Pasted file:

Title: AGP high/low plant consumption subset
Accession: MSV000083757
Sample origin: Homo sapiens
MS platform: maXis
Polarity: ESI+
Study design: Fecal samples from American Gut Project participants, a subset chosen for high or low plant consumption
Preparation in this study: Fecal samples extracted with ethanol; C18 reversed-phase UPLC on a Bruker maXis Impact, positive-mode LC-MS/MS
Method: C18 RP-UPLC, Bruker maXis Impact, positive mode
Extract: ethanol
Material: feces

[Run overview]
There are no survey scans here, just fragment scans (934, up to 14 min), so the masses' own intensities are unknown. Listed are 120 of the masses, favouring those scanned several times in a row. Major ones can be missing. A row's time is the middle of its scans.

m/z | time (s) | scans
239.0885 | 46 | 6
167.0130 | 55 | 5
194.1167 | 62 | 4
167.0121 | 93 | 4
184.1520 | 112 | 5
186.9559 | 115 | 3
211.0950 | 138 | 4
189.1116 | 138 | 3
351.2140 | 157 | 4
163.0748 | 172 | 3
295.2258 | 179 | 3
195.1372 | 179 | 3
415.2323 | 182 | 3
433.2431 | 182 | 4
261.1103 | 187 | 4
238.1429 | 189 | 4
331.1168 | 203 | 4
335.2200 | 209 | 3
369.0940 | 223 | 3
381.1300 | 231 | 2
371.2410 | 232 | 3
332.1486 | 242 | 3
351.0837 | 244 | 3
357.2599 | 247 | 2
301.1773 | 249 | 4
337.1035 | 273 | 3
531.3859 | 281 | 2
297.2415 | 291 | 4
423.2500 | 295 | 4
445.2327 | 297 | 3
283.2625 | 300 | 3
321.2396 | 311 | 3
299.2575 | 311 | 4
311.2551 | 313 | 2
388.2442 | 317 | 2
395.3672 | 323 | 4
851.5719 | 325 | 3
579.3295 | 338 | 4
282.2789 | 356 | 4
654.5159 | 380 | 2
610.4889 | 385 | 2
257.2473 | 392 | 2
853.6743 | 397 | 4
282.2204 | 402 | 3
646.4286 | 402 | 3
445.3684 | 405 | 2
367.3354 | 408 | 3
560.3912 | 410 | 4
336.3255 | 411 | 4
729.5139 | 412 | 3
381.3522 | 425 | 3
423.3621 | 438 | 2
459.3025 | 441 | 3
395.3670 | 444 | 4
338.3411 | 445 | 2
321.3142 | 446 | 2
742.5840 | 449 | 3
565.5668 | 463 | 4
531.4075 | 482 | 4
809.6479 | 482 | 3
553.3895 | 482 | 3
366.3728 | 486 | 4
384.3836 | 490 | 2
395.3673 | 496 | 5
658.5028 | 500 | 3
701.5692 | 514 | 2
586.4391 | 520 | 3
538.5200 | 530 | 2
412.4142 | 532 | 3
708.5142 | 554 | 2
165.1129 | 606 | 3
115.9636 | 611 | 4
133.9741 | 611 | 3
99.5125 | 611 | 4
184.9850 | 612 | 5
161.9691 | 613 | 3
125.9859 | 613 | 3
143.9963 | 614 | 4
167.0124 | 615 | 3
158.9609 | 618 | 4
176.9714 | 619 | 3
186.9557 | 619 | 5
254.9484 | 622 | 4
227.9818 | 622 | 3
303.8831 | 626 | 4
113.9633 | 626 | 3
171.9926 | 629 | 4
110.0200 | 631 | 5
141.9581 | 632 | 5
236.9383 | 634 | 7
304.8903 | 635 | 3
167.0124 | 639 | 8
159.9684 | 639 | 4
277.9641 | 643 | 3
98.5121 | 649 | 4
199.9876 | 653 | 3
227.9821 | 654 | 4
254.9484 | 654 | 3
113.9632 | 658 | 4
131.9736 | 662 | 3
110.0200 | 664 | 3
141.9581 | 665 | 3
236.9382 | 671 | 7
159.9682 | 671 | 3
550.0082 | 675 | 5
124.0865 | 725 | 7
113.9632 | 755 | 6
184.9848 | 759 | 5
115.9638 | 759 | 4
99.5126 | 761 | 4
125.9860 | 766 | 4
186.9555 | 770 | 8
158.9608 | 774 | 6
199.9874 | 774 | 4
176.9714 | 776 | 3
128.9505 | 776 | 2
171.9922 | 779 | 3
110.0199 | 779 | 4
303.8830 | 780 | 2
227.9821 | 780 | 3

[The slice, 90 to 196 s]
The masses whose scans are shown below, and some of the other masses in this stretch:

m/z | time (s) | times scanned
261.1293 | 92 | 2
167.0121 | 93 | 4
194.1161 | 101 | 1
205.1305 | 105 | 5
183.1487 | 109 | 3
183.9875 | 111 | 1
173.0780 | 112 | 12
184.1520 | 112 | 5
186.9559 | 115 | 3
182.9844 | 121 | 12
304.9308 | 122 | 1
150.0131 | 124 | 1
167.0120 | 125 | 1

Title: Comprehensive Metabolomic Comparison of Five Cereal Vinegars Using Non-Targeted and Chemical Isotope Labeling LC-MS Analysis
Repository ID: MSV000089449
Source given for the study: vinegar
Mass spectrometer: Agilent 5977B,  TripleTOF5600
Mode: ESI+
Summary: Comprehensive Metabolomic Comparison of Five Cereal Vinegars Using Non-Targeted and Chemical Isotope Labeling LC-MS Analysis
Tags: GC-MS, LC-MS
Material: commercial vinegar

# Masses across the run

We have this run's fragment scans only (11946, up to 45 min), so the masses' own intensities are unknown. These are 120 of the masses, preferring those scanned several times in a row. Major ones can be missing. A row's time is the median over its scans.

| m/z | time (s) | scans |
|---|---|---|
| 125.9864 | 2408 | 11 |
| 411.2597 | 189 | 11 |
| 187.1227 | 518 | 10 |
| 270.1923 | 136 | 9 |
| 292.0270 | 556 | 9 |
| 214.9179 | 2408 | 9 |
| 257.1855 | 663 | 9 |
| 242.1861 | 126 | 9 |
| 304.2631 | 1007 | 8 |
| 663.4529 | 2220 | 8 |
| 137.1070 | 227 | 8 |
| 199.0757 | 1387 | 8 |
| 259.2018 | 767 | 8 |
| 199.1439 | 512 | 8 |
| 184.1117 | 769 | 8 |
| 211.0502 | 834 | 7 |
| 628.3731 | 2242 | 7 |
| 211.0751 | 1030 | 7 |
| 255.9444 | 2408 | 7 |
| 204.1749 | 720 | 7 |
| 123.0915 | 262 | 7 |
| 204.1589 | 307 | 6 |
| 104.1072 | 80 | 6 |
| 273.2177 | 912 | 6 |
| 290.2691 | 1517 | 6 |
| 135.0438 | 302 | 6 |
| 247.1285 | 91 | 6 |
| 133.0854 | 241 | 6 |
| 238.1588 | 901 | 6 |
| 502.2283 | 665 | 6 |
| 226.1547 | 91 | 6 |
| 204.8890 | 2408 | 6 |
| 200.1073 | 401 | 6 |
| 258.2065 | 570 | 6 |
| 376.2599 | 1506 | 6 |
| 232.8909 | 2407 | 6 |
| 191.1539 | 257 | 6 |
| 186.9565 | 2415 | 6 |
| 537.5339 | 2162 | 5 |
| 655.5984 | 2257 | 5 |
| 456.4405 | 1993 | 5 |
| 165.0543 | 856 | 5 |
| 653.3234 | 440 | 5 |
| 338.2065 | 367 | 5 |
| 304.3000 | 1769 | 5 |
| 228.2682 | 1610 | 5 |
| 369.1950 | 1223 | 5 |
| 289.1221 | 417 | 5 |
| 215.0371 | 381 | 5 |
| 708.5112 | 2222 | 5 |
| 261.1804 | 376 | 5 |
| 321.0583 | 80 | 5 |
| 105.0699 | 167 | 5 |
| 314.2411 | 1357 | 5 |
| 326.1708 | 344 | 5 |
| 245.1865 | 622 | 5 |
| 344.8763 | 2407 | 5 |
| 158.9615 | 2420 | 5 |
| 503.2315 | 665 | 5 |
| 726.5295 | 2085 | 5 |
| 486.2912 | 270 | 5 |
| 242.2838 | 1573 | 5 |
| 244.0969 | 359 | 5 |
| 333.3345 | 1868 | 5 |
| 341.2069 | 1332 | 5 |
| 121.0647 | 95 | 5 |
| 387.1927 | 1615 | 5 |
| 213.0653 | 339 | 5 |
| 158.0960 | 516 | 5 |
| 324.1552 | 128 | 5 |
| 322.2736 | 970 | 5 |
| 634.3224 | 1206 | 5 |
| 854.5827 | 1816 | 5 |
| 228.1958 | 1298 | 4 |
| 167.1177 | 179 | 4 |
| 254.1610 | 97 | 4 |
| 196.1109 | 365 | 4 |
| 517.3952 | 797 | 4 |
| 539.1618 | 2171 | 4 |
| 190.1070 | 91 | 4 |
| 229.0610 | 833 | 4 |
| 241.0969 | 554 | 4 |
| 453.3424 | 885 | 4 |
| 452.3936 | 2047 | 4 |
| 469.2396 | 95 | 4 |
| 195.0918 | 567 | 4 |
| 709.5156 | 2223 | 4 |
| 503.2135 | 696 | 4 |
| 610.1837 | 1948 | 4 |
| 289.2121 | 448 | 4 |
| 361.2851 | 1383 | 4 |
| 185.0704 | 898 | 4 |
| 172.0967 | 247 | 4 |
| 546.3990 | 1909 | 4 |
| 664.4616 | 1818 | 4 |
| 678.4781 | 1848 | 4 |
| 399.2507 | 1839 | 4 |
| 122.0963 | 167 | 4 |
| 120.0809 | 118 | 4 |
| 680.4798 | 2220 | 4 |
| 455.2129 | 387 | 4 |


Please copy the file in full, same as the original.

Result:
Title: AGP high/low plant consumption subset
Accession: MSV000083757
Sample origin: Homo sapiens
MS platform: maXis
Polarity: ESI+
Study design: Fecal samples from American Gut Project participants, a subset chosen for high or low plant consumption
Preparation in this study: Fecal samples extracted with ethanol; C18 reversed-phase UPLC on a Bruker maXis Impact, positive-mode LC-MS/MS
Method: C18 RP-UPLC, Bruker maXis Impact, positive mode
Extract: ethanol
Material: feces

[Run overview]
There are no survey scans here, just fragment scans (934, up to 14 min), so the masses' own intensities are unknown. Listed are 120 of the masses, favouring those scanned several times in a row. Major ones can be missing. A row's time is the middle of its scans.

m/z | time (s) | scans
239.0885 | 46 | 6
167.0130 | 55 | 5
194.1167 | 62 | 4
167.0121 | 93 | 4
184.1520 | 112 | 5
186.9559 | 115 | 3
211.0950 | 138 | 4
189.1116 | 138 | 3
351.2140 | 157 | 4
163.0748 | 172 | 3
295.2258 | 179 | 3
195.1372 | 179 | 3
415.2323 | 182 | 3
433.2431 | 182 | 4
261.1103 | 187 | 4
238.1429 | 189 | 4
331.1168 | 203 | 4
335.2200 | 209 | 3
369.0940 | 223 | 3
381.1300 | 231 | 2
371.2410 | 232 | 3
332.1486 | 242 | 3
351.0837 | 244 | 3
357.2599 | 247 | 2
301.1773 | 249 | 4
337.1035 | 273 | 3
531.3859 | 281 | 2
297.2415 | 291 | 4
423.2500 | 295 | 4
445.2327 | 297 | 3
283.2625 | 300 | 3
321.2396 | 311 | 3
299.2575 | 311 | 4
311.2551 | 313 | 2
388.2442 | 317 | 2
395.3672 | 323 | 4
851.5719 | 325 | 3
579.3295 | 338 | 4
282.2789 | 356 | 4
654.5159 | 380 | 2
610.4889 | 385 | 2
257.2473 | 392 | 2
853.6743 | 397 | 4
282.2204 | 402 | 3
646.4286 | 402 | 3
445.3684 | 405 | 2
367.3354 | 408 | 3
560.3912 | 410 | 4
336.3255 | 411 | 4
729.5139 | 412 | 3
381.3522 | 425 | 3
423.3621 | 438 | 2
459.3025 | 441 | 3
395.3670 | 444 | 4
338.3411 | 445 | 2
321.3142 | 446 | 2
742.5840 | 449 | 3
565.5668 | 463 | 4
531.4075 | 482 | 4
809.6479 | 482 | 3
553.3895 | 482 | 3
366.3728 | 486 | 4
384.3836 | 490 | 2
395.3673 | 496 | 5
658.5028 | 500 | 3
701.5692 | 514 | 2
586.4391 | 520 | 3
538.5200 | 530 | 2
412.4142 | 532 | 3
708.5142 | 554 | 2
165.1129 | 606 | 3
115.9636 | 611 | 4
133.9741 | 611 | 3
99.5125 | 611 | 4
184.9850 | 612 | 5
161.9691 | 613 | 3
125.9859 | 613 | 3
143.9963 | 614 | 4
167.0124 | 615 | 3
158.9609 | 618 | 4
176.9714 | 619 | 3
186.9557 | 619 | 5
254.9484 | 622 | 4
227.9818 | 622 | 3
303.8831 | 626 | 4
113.9633 | 626 | 3
171.9926 | 629 | 4
110.0200 | 631 | 5
141.9581 | 632 | 5
236.9383 | 634 | 7
304.8903 | 635 | 3
167.0124 | 639 | 8
159.9684 | 639 | 4
277.9641 | 643 | 3
98.5121 | 649 | 4
199.9876 | 653 | 3
227.9821 | 654 | 4
254.9484 | 654 | 3
113.9632 | 658 | 4
131.9736 | 662 | 3
110.0200 | 664 | 3
141.9581 | 665 | 3
236.9382 | 671 | 7
159.9682 | 671 | 3
550.0082 | 675 | 5
124.0865 | 725 | 7
113.9632 | 755 | 6
184.9848 | 759 | 5
115.9638 | 759 | 4
99.5126 | 761 | 4
125.9860 | 766 | 4
186.9555 | 770 | 8
158.9608 | 774 | 6
199.9874 | 774 | 4
176.9714 | 776 | 3
128.9505 | 776 | 2
171.9922 | 779 | 3
110.0199 | 779 | 4
303.8830 | 780 | 2
227.9821 | 780 | 3

[The slice, 90 to 196 s]
The masses whose scans are shown below, and some of the other masses in this stretch:

m/z | time (s) | times scanned
261.1293 | 92 | 2
167.0121 | 93 | 4
194.1161 | 101 | 1
205.1305 | 105 | 5
183.1487 | 109 | 3
183.9875 | 111 | 1
173.0780 | 112 | 12
184.1520 | 112 | 5
186.9559 | 115 | 3
182.9844 | 121 | 12
304.9308 | 122 | 1
150.0131 | 124 | 1
167.0120 | 125 | 1

Title: Comprehensive Metabolomic Comparison of Five Cereal Vinegars Using Non-Targeted and Chemical Isotope Labeling LC-MS Analysis
Repository ID: MSV000089449
Source given for the study: vinegar
Mass spectrometer: Agilent 5977B,  TripleTOF5600
Mode: ESI+
Summary: Comprehensive Metabolomic Comparison of Five Cereal Vinegars Using Non-Targeted and Chemical Isotope Labeling LC-MS Analysis
Tags: GC-MS, LC-MS
Material: commercial vinegar

# Masses across the run

We have this run's fragment scans only (11946, up to 45 min), so the masses' own intensities are unknown. These are 120 of the masses, preferring those scanned several times in a row. Major ones can be missing. A row's time is the median over its scans.

| m/z | time (s) | scans |
|---|---|---|
| 125.9864 | 2408 | 11 |
| 411.2597 | 189 | 11 |
| 187.1227 | 518 | 10 |
| 270.1923 | 136 | 9 |
| 292.0270 | 556 | 9 |
| 214.9179 | 2408 | 9 |
| 257.1855 | 663 | 9 |
| 242.1861 | 126 | 9 |
| 304.2631 | 1007 | 8 |
| 663.4529 | 2220 | 8 |
| 137.1070 | 227 | 8 |
| 199.0757 | 1387 | 8 |
| 259.2018 | 767 | 8 |
| 199.1439 | 512 | 8 |
| 184.1117 | 769 | 8 |
| 211.0502 | 834 | 7 |
| 628.3731 | 2242 | 7 |
| 211.0751 | 1030 | 7 |
| 255.9444 | 2408 | 7 |
| 204.1749 | 720 | 7 |
| 123.0915 | 262 | 7 |
| 204.1589 | 307 | 6 |
| 104.1072 | 80 | 6 |
| 273.2177 | 912 | 6 |
| 290.2691 | 1517 | 6 |
| 135.0438 | 302 | 6 |
| 247.1285 | 91 | 6 |
| 133.0854 | 241 | 6 |
| 238.1588 | 901 | 6 |
| 502.2283 | 665 | 6 |
| 226.1547 | 91 | 6 |
| 204.8890 | 2408 | 6 |
| 200.1073 | 401 | 6 |
| 258.2065 | 570 | 6 |
| 376.2599 | 1506 | 6 |
| 232.8909 | 2407 | 6 |
| 191.1539 | 257 | 6 |
| 186.9565 | 2415 | 6 |
| 537.5339 | 2162 | 5 |
| 655.5984 | 2257 | 5 |
| 456.4405 | 1993 | 5 |
| 165.0543 | 856 | 5 |
| 653.3234 | 440 | 5 |
| 338.2065 | 367 | 5 |
| 304.3000 | 1769 | 5 |
| 228.2682 | 1610 | 5 |
| 369.1950 | 1223 | 5 |
| 289.1221 | 417 | 5 |
| 215.0371 | 381 | 5 |
| 708.5112 | 2222 | 5 |
| 261.1804 | 376 | 5 |
| 321.0583 | 80 | 5 |
| 105.0699 | 167 | 5 |
| 314.2411 | 1357 | 5 |
| 326.1708 | 344 | 5 |
| 245.1865 | 622 | 5 |
| 344.8763 | 2407 | 5 |
| 158.9615 | 2420 | 5 |
| 503.2315 | 665 | 5 |
| 726.5295 | 2085 | 5 |
| 486.2912 | 270 | 5 |
| 242.2838 | 1573 | 5 |
| 244.0969 | 359 | 5 |
| 333.3345 | 1868 | 5 |
| 341.2069 | 1332 | 5 |
| 121.0647 | 95 | 5 |
| 387.1927 | 1615 | 5 |
| 213.0653 | 339 | 5 |
| 158.0960 | 516 | 5 |
| 324.1552 | 128 | 5 |
| 322.2736 | 970 | 5 |
| 634.3224 | 1206 | 5 |
| 854.5827 | 1816 | 5 |
| 228.1958 | 1298 | 4 |
| 167.1177 | 179 | 4 |
| 254.1610 | 97 | 4 |
| 196.1109 | 365 | 4 |
| 517.3952 | 797 | 4 |
| 539.1618 | 2171 | 4 |
| 190.1070 | 91 | 4 |
| 229.0610 | 833 | 4 |
| 241.0969 | 554 | 4 |
| 453.3424 | 885 | 4 |
| 452.3936 | 2047 | 4 |
| 469.2396 | 95 | 4 |
| 195.0918 | 567 | 4 |
| 709.5156 | 2223 | 4 |
| 503.2135 | 696 | 4 |
| 610.1837 | 1948 | 4 |
| 289.2121 | 448 | 4 |
| 361.2851 | 1383 | 4 |
| 185.0704 | 898 | 4 |
| 172.0967 | 247 | 4 |
| 546.3990 | 1909 | 4 |
| 664.4616 | 1818 | 4 |
| 678.4781 | 1848 | 4 |
| 399.2507 | 1839 | 4 |
| 122.0963 | 167 | 4 |
| 120.0809 | 118 | 4 |
| 680.4798 | 2220 | 4 |
| 455.2129 | 387 | 4 |